Avocado

1:1

High fiber, lots of nutrients

Good for most things

Greek yogurt

1:1/2

High protein

Works especially well in cakes (velvety texture)

Pumpkin puree

1:3/4

Lots of nutrients. Varies depending on which kind of squash puree you use.

Good for most things

Coconut oil

1:1

Lots of nutrients

Better for sweets. Flavor can be noticeable.

Prune puree

1:3/4

Lots of nutrients. May have high sugar content.

Darkens food significantly. Works best with cakes, brownies, and other sweets.

Olive oil

1:3/4

Lots of nutrients

Best for savory items. Avoid using with sweets, such as cakes and brownies.

Applesauce and buttermilk

1:1/4:1/4

Not particularly nutritious

Everything but pie crust. Great if you want a substitution that doesn't have a strong taste.

These holiday cookies were baked without butter!

These holiday cookies were baked without butter!

Share Your Experience

I hope you found some good information about butter substitutes. Another ingredient that people sometimes wonder about is sugar substitutes in baking. Have you experimented with substituting ingredients when you bake? What have you found that works well—or not? Let me know in the comments below!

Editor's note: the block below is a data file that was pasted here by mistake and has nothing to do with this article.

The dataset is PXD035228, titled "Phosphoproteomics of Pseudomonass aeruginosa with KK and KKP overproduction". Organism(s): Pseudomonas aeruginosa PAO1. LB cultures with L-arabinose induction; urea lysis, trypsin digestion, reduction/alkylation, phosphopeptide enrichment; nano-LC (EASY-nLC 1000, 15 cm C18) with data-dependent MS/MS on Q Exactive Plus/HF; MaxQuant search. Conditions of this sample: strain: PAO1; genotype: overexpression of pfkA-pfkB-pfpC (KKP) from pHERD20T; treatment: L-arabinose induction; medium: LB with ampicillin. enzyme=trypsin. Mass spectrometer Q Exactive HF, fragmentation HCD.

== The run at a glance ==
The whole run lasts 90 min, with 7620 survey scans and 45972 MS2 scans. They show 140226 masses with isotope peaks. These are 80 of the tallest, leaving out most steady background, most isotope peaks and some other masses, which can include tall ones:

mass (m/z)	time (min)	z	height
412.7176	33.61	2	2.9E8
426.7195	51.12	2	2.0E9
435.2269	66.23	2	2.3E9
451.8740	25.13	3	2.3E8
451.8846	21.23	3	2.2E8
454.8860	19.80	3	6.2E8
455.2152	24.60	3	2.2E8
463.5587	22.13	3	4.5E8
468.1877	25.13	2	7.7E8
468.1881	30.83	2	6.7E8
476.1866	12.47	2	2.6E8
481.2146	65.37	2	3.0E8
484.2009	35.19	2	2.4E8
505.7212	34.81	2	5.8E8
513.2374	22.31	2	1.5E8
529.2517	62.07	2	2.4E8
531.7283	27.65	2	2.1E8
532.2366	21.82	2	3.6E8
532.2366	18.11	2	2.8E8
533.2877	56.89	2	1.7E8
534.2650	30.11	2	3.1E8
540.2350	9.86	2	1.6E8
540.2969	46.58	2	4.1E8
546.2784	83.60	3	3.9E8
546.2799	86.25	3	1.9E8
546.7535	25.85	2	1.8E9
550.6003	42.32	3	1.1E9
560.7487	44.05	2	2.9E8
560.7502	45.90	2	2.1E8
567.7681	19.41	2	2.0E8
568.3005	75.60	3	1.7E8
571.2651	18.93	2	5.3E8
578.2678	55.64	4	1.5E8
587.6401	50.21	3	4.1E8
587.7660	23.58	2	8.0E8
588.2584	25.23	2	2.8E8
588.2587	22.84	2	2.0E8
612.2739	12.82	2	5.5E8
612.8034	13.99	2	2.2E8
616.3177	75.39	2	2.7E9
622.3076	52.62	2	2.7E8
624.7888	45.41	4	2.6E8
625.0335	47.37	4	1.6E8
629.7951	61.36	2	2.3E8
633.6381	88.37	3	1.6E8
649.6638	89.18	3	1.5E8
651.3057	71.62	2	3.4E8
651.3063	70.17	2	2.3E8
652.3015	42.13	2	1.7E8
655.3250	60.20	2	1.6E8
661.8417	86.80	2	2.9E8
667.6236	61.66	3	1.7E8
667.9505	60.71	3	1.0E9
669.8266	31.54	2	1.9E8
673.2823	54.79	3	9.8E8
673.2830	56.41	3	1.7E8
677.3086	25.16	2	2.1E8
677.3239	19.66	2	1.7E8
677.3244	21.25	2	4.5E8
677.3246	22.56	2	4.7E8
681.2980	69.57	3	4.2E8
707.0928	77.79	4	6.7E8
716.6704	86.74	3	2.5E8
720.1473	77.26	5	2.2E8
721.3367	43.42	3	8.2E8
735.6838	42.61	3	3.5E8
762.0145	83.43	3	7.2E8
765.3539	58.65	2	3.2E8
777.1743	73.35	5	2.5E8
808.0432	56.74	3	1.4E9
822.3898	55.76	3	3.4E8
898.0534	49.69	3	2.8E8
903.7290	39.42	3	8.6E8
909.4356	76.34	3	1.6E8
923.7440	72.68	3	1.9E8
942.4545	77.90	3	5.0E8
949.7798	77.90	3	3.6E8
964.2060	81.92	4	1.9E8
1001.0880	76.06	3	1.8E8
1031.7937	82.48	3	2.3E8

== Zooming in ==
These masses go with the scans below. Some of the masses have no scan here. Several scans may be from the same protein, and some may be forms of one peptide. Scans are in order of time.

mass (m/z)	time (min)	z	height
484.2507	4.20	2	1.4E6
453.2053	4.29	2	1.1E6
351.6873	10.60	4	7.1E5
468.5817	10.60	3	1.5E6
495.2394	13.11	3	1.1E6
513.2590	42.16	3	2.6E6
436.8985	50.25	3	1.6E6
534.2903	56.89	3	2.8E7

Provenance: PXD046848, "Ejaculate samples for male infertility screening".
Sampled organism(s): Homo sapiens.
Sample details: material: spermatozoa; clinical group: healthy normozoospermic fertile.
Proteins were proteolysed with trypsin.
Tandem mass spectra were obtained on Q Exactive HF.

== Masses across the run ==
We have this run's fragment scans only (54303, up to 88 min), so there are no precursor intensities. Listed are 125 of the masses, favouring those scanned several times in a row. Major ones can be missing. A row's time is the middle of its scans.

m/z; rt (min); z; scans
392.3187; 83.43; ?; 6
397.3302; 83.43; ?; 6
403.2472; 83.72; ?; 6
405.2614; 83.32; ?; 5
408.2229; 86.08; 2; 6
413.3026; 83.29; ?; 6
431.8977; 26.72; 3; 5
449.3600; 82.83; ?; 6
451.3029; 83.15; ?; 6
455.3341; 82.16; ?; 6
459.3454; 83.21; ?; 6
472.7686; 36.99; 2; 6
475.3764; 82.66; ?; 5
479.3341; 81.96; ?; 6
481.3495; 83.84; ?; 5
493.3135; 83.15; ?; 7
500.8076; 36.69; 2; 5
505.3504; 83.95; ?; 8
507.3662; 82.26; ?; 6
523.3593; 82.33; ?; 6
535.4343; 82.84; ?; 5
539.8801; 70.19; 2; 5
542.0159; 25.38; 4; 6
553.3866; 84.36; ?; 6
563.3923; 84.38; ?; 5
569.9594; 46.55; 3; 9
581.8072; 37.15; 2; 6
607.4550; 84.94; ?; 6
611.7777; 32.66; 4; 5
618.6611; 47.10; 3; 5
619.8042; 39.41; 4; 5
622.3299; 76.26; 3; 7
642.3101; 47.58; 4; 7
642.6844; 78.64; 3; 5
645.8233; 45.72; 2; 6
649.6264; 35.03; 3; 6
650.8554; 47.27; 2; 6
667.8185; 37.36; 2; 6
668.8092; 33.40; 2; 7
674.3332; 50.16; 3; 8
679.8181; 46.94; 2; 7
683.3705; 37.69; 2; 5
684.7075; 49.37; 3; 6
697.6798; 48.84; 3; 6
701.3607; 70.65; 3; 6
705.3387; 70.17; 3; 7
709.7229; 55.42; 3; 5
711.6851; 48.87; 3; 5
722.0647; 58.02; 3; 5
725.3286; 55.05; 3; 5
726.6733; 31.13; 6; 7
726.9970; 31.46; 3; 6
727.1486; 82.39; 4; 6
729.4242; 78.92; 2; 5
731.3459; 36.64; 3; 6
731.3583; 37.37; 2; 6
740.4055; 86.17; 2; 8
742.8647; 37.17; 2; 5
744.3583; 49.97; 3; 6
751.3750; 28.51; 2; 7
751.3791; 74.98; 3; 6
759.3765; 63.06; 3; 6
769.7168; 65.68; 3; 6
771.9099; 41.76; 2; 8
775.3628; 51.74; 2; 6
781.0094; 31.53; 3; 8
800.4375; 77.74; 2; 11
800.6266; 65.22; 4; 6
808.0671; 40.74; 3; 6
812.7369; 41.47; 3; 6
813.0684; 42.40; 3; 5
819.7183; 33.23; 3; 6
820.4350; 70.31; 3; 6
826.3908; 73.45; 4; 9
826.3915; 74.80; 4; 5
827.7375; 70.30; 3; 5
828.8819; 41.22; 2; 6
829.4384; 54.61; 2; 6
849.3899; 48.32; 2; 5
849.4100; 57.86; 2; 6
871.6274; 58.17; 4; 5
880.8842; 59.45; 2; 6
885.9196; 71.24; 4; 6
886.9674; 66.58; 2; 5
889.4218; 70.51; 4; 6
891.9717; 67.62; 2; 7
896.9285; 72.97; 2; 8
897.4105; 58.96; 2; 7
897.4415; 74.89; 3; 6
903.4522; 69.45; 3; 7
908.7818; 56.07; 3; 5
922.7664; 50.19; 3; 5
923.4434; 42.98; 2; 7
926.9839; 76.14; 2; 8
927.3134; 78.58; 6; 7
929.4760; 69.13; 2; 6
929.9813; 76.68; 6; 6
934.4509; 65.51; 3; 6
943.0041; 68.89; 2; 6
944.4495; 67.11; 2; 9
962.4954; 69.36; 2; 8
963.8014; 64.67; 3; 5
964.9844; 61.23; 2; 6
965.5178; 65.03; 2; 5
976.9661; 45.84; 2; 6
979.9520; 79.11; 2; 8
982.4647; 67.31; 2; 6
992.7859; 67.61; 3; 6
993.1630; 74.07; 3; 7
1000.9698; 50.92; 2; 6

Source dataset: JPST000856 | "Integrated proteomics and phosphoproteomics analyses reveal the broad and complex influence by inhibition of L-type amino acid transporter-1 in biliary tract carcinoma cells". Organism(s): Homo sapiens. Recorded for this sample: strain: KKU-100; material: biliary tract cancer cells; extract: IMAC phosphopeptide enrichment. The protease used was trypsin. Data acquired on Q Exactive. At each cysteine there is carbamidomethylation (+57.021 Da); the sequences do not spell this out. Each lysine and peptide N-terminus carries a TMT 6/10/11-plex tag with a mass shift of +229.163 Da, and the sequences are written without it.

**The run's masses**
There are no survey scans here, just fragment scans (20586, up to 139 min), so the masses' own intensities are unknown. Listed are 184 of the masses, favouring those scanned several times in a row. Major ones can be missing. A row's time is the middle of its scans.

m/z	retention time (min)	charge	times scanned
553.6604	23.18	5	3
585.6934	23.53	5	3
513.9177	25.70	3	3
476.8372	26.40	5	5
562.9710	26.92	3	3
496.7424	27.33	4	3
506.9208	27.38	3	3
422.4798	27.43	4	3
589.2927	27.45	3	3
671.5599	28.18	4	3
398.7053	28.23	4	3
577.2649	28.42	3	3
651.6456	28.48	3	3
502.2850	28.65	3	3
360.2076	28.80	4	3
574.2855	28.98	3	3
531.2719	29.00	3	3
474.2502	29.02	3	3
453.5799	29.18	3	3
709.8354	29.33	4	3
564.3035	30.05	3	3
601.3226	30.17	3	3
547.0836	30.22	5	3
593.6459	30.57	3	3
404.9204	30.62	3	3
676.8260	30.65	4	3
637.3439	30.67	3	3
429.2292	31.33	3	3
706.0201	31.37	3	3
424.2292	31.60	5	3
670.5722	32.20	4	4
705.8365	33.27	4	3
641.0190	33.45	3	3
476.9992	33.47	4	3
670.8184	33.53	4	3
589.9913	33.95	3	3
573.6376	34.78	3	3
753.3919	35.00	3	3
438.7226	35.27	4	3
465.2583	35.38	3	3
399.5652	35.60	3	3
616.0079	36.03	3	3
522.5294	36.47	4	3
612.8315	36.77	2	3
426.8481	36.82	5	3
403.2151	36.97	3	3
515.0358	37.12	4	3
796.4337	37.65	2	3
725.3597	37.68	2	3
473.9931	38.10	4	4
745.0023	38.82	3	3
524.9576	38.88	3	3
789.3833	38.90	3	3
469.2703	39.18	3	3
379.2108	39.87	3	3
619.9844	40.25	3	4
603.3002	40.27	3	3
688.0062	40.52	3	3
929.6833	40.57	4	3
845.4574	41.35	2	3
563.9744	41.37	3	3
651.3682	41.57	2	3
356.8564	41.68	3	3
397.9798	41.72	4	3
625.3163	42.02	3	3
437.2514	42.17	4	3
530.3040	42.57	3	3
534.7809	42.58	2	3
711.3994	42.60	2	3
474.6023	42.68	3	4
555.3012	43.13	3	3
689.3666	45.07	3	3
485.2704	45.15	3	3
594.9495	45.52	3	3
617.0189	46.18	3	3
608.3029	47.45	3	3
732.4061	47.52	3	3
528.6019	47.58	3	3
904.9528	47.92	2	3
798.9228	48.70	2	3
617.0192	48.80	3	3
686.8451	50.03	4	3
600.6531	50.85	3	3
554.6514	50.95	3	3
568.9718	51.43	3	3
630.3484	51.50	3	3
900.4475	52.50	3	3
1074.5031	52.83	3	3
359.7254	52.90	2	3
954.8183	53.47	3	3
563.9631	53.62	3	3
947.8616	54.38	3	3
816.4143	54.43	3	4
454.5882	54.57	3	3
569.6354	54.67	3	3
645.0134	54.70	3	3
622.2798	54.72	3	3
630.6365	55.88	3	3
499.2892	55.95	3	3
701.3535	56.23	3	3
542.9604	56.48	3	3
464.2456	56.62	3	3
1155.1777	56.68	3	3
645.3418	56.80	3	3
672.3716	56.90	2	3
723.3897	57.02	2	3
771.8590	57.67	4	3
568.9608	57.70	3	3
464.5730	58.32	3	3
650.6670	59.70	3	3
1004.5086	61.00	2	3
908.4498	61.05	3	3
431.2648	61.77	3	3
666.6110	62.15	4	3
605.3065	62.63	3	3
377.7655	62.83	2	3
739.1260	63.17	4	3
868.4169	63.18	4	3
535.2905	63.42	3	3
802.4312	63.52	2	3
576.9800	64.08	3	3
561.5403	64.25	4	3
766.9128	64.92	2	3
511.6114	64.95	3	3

Questions & Answers

Question: I have to cream butter for my recipes. I tried substituting with vegetable oil, and everything fell apart. What do I do?

Answer: I would definitely use less oil than the amount of butter that is called for in the recipe.

Question: My recipe asks for 2 tablespoons of butter. I don't have butter, so I'm going to use cooking oil instead. For 2 tablespoons of butter, how much cooking oil do I use?

Answer: For so little called for, I'd probably just use 1 3/4 tbsp oil.

Question: Would cream cheese work as a substitute for butter in cookies, and, if so, what would be the ratio?

Answer: Cream cheese as a substitute for butter will not work well for baking.

Question: Can i use peanut butter as an alternative to butter in my chocolate chip cookies? If so how much nut butter to regular butter

Answer: I've never tried it for cookies, but if you try it please let me know how it turns out! I suspect it would taste amazing, but might be a bit dry unless a 1:1 ratio is used.

Question: When I'm baking, can I use ground flax seed in place of eggs?

Answer: I have done it with great success in making muffins, but I don't think I was substituting butter at the same time. I'm not sure how it would effect the recipe to do both (whether it would make the texture less binding, more sense, etc).